Another factor to consider is what to use as vitalizers and fertilizers. The bulk of commercial fertilizers and vitalizers (along with most commercial pesticides, herbicides and fungicides) are synthesized from petrochemical by-products and are not truly natural products. Worms, seaweed, bat and bird guano, fish, green manures and most of their by-products are examples of substances that are naturally produced that provide plenty of good, clean nutrients to the plant. There are now many specific products suited for the indoor organic gardener. Consult your local or favorite organic garden centre for more detail.
Flush your buds!
The most important, and perhaps the most simple, aspect to consider involves the last two to three weeks of the bud cycle ? the last two to three weeks of the plant’s life prior to harvest. It is during this time that absolutely NO additives, other than pure water, be given to the plant. This is especially important if you have been using chemical fertilizers.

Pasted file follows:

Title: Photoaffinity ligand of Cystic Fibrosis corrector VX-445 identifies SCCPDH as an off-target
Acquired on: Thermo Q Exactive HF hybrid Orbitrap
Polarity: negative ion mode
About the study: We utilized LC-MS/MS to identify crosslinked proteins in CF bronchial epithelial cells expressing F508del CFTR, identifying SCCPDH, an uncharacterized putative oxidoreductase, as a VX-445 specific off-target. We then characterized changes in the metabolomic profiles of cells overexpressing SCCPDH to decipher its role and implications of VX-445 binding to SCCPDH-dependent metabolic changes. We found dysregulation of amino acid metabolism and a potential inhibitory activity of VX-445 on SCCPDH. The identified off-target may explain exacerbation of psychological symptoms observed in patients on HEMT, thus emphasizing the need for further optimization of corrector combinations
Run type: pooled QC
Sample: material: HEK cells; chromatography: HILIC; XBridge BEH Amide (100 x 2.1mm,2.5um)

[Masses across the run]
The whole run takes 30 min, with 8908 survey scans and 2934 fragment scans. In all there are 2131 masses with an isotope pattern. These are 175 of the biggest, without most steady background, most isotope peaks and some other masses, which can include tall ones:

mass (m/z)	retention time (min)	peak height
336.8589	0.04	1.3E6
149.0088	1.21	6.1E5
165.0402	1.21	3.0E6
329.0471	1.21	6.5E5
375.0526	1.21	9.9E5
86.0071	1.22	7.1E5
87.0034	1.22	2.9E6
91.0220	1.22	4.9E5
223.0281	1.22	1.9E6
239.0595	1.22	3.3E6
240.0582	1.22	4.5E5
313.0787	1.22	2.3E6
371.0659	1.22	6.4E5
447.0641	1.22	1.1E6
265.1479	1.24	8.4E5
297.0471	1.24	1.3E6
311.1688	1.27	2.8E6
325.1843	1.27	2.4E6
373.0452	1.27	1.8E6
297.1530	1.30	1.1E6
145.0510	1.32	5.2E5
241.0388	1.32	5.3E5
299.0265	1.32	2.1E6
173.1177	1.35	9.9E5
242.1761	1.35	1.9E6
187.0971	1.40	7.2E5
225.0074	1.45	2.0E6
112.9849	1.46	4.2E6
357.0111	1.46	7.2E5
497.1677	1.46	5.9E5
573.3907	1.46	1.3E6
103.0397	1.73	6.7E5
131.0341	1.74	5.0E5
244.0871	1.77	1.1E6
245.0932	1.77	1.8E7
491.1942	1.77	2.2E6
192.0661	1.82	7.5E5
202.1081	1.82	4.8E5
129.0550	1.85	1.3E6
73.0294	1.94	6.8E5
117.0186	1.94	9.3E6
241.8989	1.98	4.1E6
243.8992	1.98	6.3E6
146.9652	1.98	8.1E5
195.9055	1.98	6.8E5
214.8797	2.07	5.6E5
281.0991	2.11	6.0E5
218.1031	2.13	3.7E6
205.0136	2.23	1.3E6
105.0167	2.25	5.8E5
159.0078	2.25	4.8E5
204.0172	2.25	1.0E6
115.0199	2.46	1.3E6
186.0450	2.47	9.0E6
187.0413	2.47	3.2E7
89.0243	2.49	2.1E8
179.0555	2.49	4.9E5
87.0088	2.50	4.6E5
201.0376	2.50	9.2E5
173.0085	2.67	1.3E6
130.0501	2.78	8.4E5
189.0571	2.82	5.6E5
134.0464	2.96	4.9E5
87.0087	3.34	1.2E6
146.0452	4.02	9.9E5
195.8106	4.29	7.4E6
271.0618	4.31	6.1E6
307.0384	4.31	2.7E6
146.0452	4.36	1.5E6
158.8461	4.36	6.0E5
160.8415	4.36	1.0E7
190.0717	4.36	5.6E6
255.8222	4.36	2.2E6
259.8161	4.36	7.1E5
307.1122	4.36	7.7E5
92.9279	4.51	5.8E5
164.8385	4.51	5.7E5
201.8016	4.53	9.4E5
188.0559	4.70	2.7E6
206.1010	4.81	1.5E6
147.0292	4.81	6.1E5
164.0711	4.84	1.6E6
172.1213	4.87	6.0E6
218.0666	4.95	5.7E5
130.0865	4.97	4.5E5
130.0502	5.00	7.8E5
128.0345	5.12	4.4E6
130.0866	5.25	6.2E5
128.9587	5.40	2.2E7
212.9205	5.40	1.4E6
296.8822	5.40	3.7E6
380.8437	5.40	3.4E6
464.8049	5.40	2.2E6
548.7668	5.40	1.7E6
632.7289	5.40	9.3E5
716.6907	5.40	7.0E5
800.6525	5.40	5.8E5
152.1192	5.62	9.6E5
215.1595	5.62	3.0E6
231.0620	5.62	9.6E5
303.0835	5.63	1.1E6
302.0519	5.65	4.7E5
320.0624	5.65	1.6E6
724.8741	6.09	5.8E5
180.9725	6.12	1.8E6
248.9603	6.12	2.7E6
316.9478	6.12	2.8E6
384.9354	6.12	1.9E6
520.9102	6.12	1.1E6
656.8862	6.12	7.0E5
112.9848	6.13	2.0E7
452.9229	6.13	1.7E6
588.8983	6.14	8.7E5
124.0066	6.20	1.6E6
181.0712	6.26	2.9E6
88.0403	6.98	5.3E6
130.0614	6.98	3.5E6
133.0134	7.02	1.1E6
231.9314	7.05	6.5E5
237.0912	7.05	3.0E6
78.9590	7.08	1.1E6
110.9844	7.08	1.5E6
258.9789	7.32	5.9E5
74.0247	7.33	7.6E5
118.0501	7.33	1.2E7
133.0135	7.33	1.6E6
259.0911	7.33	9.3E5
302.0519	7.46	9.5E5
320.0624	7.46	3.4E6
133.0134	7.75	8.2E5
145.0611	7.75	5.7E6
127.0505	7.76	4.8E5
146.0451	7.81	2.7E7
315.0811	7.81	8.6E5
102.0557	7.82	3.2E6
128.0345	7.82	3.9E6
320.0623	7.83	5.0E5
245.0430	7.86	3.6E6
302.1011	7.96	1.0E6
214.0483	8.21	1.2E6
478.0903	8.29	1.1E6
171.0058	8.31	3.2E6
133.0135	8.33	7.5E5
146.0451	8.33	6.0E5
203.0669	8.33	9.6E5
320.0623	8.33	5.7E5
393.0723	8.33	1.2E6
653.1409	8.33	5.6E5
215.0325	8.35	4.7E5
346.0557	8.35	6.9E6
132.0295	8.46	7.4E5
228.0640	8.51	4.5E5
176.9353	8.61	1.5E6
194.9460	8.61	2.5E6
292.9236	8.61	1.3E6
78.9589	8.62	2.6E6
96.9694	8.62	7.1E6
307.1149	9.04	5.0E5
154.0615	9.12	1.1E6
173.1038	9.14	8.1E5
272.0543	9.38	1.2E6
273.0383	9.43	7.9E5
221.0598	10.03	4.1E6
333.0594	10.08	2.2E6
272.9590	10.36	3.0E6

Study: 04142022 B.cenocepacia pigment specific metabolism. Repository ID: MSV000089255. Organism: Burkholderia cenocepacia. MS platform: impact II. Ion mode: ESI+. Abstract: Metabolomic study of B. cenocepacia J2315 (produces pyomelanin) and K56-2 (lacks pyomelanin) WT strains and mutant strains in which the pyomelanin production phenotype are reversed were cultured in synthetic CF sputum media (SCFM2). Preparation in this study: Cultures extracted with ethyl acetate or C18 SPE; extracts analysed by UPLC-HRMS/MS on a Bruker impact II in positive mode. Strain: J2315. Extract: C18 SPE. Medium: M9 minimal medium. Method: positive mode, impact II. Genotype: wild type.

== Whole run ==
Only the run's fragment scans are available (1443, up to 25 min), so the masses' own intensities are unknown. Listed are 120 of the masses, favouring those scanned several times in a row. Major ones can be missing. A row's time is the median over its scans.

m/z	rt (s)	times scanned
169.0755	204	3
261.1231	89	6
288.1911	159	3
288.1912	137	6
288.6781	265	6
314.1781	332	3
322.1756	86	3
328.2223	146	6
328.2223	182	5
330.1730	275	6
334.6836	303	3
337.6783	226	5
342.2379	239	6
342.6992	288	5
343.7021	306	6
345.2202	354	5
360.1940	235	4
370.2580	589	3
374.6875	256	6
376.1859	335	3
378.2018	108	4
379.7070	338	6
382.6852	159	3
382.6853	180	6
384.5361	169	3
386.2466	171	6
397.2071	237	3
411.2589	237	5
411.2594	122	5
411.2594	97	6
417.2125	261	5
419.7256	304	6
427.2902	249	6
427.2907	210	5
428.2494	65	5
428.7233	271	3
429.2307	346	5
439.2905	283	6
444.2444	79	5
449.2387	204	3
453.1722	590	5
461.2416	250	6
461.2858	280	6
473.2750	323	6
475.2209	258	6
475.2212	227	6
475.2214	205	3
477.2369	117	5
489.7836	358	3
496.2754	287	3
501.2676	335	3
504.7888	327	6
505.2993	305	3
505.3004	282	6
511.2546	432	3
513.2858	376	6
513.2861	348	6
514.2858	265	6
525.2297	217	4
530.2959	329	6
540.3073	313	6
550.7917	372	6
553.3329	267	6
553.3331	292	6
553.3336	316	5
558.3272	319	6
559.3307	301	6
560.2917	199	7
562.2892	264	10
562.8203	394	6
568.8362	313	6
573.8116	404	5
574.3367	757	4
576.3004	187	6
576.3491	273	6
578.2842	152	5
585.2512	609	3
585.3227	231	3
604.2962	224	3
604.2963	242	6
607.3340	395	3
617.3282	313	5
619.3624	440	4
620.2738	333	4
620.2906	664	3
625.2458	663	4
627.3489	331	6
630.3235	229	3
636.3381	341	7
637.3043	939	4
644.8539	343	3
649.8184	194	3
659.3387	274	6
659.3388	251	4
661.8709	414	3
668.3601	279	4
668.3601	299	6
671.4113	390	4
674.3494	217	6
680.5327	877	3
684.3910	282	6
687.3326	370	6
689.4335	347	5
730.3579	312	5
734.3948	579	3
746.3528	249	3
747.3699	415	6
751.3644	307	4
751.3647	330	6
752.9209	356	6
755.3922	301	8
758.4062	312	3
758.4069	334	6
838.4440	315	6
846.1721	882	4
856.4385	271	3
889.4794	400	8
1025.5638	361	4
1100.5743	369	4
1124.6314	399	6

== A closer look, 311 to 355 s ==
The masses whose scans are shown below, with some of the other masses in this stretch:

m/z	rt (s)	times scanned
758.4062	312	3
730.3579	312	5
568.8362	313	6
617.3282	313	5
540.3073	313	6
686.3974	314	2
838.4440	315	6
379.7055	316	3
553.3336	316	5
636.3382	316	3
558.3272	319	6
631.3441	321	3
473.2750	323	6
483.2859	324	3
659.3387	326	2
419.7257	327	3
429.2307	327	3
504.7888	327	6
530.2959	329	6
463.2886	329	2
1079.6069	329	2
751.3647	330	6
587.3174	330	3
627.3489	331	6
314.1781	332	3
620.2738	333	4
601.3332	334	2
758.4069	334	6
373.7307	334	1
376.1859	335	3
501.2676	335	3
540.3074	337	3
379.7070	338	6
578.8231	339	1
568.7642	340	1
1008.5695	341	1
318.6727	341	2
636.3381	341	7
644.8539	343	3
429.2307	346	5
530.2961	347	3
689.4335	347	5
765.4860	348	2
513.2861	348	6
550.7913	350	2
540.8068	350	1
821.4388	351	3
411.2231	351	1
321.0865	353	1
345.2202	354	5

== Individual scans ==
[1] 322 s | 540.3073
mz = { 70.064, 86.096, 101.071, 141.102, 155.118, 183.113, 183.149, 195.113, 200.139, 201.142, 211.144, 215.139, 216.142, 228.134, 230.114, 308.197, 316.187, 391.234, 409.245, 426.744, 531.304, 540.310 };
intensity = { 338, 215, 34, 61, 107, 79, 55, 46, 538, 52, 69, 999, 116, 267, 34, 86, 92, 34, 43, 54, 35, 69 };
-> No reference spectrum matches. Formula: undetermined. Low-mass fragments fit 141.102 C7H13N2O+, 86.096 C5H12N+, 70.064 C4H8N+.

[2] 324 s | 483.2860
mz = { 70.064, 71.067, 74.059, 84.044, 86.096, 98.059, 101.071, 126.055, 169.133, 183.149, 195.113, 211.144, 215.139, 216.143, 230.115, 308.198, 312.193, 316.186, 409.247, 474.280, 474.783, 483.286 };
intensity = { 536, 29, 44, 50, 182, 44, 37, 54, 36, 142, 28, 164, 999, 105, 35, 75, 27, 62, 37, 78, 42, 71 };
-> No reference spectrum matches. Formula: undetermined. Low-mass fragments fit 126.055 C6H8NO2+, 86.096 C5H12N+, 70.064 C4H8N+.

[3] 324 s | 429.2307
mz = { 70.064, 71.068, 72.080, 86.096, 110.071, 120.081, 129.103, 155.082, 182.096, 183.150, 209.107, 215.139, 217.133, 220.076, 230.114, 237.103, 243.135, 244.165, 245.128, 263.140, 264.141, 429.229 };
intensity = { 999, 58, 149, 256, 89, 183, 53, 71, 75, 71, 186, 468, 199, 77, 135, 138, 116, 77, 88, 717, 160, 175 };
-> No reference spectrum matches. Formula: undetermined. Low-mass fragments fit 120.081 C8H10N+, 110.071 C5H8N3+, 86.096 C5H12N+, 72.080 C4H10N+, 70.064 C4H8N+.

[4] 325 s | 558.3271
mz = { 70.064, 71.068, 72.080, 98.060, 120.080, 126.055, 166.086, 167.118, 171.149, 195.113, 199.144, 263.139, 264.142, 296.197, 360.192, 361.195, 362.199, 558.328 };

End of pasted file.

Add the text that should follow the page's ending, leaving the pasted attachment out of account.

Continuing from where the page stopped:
This is the time when the bulk of the final, “useable” part of the plant is produced. As you may well already know, there are over four hundred separate chemicals associated with cannabis and her effects. It is during the final bud-building stage that most of these chemicals are produced. Thus, it is very important to give the plant as much pure water as possible during this crucial period. I like to remember it as the “rinse” and “flush” cycle. Simply remember to give the plants only water for the last two to three weeks in order to rinse and flush them clean. This is to purge unwanted impurities from the plant.
Pot that has been fertilized right up to harvest is harsh to smoke, sometimes the joint will even sizzle and pop as unmetabolized fertilizer salts combust. Un-flushed pot leaves black ash, is hard to keep lit and burns your throat. Pot which has been organically grown and properly flushed is more flavourful and fragrant, burns easily, leaves grey ash, is easier on the throat and is much more pleasurable to smoke.